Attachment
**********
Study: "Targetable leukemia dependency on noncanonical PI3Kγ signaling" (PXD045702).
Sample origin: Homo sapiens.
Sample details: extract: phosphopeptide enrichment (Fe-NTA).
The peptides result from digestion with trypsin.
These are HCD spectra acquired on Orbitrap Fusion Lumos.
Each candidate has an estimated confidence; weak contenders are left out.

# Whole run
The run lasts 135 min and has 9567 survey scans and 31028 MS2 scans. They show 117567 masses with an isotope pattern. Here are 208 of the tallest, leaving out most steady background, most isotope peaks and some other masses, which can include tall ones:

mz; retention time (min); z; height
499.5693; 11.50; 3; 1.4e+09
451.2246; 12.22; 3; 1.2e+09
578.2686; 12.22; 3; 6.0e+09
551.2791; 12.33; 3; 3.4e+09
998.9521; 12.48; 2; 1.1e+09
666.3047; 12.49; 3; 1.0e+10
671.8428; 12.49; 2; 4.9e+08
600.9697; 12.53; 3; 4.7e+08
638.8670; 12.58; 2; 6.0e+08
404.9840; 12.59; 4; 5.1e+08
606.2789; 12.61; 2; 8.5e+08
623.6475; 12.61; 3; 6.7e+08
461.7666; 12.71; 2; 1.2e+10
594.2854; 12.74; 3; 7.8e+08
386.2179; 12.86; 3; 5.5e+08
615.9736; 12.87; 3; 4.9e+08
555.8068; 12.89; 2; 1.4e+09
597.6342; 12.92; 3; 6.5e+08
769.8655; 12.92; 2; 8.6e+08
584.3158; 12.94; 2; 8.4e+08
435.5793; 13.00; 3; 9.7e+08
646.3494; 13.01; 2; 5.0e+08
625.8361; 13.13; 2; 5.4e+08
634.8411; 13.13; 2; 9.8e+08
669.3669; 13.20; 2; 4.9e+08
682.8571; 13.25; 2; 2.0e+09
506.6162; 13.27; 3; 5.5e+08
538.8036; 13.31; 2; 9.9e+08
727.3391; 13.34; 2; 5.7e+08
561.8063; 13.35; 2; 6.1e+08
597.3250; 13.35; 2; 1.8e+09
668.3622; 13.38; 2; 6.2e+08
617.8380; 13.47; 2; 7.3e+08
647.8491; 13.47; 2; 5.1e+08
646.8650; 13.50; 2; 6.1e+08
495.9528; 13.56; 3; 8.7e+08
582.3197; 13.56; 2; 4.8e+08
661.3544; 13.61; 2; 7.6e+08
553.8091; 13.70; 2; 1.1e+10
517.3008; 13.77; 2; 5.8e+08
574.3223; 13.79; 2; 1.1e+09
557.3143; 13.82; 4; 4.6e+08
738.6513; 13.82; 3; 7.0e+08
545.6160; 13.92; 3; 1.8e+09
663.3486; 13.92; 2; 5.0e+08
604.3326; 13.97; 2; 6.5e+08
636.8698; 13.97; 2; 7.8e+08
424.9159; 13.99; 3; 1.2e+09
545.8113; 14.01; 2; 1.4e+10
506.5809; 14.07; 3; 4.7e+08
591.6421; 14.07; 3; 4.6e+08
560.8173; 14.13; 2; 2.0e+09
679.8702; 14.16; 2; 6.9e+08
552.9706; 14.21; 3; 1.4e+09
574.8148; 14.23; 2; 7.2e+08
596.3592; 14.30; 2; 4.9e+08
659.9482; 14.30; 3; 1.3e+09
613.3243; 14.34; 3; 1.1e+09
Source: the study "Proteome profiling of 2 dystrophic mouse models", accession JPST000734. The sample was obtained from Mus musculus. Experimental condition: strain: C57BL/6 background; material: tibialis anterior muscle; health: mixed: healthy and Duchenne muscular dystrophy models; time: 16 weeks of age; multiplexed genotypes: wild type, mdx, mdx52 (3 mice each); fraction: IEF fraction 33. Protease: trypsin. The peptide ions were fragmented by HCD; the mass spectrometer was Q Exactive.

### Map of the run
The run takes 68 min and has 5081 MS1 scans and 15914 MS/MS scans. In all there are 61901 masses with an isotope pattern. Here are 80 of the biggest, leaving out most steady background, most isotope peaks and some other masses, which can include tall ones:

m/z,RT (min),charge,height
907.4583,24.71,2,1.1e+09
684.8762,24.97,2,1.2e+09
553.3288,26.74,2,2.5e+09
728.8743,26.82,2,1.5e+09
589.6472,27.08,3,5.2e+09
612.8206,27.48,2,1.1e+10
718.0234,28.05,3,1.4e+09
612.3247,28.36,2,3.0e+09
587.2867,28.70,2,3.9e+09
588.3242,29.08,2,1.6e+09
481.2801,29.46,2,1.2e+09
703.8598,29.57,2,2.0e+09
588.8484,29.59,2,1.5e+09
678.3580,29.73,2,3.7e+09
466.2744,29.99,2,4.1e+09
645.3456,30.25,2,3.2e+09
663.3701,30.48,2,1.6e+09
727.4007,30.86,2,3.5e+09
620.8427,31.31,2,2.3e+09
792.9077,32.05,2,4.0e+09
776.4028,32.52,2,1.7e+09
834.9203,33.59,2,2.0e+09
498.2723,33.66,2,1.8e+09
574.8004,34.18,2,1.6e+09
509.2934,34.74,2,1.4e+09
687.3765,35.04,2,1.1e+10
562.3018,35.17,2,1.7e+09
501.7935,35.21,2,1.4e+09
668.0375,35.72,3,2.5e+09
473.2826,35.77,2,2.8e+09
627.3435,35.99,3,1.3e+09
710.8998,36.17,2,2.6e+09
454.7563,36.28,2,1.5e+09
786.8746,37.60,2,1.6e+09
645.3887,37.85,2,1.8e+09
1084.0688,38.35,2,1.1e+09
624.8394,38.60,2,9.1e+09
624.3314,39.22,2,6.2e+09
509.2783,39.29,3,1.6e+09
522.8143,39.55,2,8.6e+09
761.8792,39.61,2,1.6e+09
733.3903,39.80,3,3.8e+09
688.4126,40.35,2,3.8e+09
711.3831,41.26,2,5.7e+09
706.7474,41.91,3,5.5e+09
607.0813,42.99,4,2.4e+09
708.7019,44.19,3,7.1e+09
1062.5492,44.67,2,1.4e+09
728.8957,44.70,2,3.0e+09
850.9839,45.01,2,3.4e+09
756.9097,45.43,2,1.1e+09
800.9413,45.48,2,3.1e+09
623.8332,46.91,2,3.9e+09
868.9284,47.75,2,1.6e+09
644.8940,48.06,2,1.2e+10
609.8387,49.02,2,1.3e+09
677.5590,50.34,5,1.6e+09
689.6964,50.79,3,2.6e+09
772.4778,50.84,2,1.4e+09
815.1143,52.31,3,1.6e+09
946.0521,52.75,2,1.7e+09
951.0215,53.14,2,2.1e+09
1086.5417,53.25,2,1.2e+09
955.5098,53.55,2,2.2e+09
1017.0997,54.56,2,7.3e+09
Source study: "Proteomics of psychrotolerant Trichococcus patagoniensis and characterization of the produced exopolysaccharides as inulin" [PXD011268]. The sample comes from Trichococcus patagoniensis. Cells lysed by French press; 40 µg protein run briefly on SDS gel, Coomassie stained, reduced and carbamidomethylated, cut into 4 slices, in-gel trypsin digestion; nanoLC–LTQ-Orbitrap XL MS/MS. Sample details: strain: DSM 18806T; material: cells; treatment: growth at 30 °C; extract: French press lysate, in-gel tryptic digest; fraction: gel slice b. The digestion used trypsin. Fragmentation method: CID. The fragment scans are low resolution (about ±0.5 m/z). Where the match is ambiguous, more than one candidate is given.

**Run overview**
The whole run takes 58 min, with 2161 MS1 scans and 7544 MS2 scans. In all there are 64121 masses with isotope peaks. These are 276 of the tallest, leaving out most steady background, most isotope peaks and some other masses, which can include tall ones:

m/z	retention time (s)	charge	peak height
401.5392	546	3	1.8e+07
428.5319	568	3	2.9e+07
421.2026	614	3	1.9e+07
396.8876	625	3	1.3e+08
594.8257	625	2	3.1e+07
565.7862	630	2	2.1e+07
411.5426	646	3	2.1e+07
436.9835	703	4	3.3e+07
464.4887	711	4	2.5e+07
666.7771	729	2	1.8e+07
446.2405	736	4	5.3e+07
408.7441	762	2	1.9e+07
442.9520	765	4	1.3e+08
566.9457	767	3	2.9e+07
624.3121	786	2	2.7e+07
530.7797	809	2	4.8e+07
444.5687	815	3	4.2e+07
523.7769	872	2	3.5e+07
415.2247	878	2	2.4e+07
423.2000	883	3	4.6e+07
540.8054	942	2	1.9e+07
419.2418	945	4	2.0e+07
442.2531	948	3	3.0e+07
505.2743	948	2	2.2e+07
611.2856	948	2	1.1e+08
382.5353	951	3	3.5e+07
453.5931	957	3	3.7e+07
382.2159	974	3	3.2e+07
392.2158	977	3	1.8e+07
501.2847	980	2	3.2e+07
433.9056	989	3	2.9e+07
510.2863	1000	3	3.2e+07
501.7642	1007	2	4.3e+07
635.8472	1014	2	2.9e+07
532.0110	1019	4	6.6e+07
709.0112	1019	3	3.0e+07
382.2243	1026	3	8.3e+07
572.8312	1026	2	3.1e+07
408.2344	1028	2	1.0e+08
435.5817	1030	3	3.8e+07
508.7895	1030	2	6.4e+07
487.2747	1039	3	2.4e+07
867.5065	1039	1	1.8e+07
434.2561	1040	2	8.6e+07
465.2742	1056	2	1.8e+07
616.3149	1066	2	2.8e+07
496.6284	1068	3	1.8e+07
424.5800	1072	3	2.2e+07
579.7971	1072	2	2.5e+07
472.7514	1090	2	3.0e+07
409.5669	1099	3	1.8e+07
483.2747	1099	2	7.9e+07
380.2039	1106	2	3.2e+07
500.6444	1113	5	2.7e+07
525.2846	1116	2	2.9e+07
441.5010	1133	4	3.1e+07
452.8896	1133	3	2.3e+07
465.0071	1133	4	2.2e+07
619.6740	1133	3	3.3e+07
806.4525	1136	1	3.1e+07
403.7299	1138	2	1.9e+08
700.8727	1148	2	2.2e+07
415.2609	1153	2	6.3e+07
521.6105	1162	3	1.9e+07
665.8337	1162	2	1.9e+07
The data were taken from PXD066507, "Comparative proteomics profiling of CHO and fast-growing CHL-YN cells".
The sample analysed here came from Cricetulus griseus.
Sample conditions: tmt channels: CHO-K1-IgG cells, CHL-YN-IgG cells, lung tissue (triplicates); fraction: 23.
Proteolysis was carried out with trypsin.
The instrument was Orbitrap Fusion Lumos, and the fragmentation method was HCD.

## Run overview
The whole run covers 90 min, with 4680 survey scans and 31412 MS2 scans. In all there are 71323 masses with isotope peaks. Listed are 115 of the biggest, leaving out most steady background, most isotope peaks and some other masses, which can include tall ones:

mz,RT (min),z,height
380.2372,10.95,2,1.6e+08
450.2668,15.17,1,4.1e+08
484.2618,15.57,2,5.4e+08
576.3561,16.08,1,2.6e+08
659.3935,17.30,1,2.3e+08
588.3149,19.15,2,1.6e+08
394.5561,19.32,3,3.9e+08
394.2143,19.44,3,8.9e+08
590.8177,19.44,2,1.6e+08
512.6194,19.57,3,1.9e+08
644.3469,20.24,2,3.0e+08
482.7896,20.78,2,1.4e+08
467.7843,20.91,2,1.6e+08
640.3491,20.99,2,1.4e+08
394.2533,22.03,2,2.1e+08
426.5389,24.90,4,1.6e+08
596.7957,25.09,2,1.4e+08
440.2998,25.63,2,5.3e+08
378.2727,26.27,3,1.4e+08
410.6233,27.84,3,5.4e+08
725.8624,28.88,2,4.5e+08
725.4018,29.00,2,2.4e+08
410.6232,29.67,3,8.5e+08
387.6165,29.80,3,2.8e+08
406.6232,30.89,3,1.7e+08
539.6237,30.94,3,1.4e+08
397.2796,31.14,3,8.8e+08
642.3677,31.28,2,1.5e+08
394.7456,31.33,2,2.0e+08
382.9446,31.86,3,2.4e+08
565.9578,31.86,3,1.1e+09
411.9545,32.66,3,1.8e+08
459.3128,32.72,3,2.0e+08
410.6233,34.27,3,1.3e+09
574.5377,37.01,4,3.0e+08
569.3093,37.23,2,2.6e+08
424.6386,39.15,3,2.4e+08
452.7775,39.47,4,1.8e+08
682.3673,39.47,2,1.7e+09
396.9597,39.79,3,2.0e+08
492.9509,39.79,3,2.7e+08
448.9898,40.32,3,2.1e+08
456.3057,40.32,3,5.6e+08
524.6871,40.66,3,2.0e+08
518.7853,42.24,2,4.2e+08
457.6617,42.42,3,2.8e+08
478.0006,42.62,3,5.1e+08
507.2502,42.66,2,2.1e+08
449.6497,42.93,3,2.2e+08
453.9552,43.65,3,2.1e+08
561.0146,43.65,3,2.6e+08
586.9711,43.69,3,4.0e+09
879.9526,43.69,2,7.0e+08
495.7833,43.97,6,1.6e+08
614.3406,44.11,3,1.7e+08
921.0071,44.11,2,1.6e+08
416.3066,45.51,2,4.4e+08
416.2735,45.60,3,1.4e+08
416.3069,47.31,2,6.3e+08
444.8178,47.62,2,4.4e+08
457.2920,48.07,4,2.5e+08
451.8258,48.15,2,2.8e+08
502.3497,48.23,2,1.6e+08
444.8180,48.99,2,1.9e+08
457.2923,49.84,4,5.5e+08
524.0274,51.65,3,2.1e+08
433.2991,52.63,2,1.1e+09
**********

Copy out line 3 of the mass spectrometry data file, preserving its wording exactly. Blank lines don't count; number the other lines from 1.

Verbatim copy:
Sample details: extract: phosphopeptide enrichment (Fe-NTA).